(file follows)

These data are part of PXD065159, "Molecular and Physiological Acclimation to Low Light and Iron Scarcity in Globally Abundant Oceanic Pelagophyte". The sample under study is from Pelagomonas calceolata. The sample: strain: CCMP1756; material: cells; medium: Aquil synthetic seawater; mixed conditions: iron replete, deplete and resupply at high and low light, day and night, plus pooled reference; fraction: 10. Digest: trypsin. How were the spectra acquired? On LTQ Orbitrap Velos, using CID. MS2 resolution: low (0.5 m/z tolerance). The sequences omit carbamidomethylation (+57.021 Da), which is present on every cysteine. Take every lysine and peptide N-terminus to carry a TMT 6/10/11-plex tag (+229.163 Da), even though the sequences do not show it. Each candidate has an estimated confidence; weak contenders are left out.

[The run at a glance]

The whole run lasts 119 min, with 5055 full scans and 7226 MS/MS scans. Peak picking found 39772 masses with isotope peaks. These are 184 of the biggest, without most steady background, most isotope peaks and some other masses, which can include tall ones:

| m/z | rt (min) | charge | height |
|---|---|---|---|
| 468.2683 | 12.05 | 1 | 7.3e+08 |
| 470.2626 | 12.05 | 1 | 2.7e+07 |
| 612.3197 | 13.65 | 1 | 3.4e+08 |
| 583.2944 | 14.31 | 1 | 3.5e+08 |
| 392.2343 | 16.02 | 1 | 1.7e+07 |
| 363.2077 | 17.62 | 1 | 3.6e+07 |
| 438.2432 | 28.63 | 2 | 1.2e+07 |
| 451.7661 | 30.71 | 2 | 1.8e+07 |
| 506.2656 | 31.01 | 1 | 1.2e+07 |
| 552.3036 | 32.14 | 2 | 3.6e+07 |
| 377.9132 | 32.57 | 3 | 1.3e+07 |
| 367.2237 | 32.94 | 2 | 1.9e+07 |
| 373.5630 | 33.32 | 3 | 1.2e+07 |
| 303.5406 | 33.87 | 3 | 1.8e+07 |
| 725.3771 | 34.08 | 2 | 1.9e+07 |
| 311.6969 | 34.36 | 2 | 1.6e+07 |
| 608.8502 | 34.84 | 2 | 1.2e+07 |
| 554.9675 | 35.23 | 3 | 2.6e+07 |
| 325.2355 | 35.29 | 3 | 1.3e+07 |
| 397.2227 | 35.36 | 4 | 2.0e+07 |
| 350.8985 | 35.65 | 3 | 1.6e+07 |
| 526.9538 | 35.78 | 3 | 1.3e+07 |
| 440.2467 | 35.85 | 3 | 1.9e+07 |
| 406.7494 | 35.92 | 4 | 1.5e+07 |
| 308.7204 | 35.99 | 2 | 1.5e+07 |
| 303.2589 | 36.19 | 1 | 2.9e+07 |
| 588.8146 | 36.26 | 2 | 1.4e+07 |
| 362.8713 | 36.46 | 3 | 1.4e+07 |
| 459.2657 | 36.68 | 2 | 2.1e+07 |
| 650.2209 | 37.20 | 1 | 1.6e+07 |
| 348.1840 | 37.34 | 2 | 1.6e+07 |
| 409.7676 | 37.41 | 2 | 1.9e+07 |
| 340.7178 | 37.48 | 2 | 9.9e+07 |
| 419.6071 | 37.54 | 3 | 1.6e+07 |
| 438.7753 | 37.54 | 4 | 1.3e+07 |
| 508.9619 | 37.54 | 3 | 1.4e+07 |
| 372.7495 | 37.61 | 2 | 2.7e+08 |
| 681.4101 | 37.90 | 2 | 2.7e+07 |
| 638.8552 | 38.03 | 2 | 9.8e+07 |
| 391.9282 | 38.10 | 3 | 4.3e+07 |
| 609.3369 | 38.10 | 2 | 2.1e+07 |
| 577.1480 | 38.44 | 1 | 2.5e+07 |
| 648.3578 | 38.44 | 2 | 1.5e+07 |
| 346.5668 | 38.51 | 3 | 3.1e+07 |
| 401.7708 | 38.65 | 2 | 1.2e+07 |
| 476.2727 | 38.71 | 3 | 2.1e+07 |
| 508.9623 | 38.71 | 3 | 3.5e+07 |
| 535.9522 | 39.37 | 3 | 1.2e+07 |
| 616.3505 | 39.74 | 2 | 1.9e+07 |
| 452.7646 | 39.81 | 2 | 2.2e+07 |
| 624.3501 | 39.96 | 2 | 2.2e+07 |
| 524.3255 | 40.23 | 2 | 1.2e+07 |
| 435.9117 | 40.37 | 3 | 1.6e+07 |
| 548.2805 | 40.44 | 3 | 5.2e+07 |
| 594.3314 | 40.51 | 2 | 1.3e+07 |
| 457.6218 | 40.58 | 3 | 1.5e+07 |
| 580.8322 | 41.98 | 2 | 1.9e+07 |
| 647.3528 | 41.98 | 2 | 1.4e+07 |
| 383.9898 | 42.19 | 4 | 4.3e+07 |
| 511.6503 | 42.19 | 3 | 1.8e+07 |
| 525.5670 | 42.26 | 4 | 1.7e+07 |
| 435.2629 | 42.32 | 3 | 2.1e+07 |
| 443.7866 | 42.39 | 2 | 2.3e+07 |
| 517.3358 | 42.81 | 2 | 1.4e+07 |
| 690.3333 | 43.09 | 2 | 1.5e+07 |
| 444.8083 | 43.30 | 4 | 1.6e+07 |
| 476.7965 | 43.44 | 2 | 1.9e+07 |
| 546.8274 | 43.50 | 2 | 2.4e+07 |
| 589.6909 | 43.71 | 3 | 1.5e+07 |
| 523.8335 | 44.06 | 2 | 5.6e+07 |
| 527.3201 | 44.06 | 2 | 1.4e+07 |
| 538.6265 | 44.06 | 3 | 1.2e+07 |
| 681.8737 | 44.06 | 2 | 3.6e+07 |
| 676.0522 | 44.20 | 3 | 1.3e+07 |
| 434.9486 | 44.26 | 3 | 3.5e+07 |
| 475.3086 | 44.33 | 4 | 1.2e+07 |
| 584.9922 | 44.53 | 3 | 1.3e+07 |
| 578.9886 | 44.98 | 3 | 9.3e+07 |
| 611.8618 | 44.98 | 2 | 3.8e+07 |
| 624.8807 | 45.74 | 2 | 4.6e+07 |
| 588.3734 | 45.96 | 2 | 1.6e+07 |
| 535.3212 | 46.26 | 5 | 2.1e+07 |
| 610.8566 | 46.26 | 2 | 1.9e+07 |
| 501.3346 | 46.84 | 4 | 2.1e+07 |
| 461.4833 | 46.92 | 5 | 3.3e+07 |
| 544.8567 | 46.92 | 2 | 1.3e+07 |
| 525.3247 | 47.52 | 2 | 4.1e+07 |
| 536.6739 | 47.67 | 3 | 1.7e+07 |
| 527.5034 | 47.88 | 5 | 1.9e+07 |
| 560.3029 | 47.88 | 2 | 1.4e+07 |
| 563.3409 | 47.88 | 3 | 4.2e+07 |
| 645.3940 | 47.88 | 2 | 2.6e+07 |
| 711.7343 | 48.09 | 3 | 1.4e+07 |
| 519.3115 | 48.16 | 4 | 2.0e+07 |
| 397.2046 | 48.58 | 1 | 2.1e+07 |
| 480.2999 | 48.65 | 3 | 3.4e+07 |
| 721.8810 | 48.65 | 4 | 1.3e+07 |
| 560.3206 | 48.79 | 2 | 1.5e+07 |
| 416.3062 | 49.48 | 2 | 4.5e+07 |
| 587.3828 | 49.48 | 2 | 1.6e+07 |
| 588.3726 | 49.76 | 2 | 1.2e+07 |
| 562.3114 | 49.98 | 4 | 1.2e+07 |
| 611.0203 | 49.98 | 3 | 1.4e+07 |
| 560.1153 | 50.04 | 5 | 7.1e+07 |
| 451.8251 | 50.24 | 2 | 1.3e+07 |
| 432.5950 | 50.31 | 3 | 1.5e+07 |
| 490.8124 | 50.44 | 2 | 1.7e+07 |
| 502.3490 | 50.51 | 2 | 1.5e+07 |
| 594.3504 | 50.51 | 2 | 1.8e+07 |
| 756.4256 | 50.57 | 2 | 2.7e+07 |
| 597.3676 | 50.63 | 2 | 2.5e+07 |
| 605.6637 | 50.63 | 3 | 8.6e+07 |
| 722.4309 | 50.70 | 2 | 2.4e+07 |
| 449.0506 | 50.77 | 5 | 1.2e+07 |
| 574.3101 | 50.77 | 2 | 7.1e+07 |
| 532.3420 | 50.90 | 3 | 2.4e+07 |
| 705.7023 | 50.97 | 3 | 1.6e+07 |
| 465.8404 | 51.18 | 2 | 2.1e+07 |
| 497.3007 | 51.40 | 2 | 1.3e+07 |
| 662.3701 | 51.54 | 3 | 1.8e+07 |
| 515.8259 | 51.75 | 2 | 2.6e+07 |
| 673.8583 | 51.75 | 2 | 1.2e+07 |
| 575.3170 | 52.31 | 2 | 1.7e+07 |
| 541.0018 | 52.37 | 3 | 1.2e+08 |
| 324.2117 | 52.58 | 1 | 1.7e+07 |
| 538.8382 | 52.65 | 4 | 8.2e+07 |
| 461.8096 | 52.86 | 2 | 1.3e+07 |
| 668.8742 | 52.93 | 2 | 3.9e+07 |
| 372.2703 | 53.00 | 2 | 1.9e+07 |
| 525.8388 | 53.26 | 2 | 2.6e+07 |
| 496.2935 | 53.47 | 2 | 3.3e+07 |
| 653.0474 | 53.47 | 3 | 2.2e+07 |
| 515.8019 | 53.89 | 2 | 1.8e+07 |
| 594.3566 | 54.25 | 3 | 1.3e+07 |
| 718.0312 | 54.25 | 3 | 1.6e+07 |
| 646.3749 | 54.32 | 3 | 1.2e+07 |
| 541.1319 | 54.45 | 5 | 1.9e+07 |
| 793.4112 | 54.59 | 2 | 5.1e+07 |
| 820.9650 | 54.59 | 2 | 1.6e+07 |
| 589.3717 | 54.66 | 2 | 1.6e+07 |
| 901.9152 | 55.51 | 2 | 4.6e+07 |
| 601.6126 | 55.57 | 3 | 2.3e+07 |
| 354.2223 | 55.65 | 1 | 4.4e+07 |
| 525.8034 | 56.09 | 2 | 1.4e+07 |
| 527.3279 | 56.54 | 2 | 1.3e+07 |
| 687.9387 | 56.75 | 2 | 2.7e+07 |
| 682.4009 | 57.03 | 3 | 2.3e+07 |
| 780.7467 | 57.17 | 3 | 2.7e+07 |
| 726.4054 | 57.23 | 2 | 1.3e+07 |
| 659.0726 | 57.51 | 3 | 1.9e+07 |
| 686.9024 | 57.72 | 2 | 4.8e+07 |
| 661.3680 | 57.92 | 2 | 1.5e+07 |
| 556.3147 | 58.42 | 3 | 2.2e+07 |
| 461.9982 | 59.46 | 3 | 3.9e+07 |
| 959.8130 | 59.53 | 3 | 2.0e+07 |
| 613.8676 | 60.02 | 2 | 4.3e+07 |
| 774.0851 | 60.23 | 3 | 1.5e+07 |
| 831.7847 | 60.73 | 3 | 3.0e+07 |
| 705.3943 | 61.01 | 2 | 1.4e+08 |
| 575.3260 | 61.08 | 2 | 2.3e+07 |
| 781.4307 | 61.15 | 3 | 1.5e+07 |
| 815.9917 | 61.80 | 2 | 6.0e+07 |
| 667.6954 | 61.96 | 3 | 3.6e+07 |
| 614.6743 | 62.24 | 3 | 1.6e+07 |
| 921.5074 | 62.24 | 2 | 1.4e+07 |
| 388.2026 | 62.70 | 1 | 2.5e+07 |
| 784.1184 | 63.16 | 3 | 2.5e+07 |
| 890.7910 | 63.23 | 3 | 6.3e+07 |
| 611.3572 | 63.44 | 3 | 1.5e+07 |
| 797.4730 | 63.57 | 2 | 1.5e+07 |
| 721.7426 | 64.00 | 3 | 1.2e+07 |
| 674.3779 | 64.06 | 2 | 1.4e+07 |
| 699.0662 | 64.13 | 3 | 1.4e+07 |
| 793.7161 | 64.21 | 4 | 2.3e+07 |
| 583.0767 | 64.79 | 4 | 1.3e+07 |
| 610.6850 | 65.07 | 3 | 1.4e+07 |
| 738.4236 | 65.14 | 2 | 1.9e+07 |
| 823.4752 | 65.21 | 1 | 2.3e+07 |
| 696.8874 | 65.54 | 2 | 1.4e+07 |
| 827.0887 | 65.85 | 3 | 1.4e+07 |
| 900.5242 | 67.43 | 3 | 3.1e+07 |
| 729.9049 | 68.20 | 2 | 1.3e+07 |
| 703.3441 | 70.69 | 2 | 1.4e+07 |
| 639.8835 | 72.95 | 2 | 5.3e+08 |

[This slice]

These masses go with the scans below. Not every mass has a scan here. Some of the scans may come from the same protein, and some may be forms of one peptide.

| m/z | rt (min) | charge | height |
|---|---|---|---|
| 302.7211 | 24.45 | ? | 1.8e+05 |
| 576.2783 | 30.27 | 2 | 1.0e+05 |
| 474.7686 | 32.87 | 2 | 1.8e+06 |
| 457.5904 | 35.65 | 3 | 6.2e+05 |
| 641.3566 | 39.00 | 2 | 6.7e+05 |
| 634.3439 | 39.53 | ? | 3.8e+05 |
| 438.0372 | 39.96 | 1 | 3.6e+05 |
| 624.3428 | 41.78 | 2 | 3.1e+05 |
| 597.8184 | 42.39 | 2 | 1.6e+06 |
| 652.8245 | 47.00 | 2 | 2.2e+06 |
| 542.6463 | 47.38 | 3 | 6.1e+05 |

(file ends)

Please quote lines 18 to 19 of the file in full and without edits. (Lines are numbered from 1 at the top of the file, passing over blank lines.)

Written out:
| 373.5630 | 33.32 | 3 | 1.2e+07 |
| 303.5406 | 33.87 | 3 | 1.8e+07 |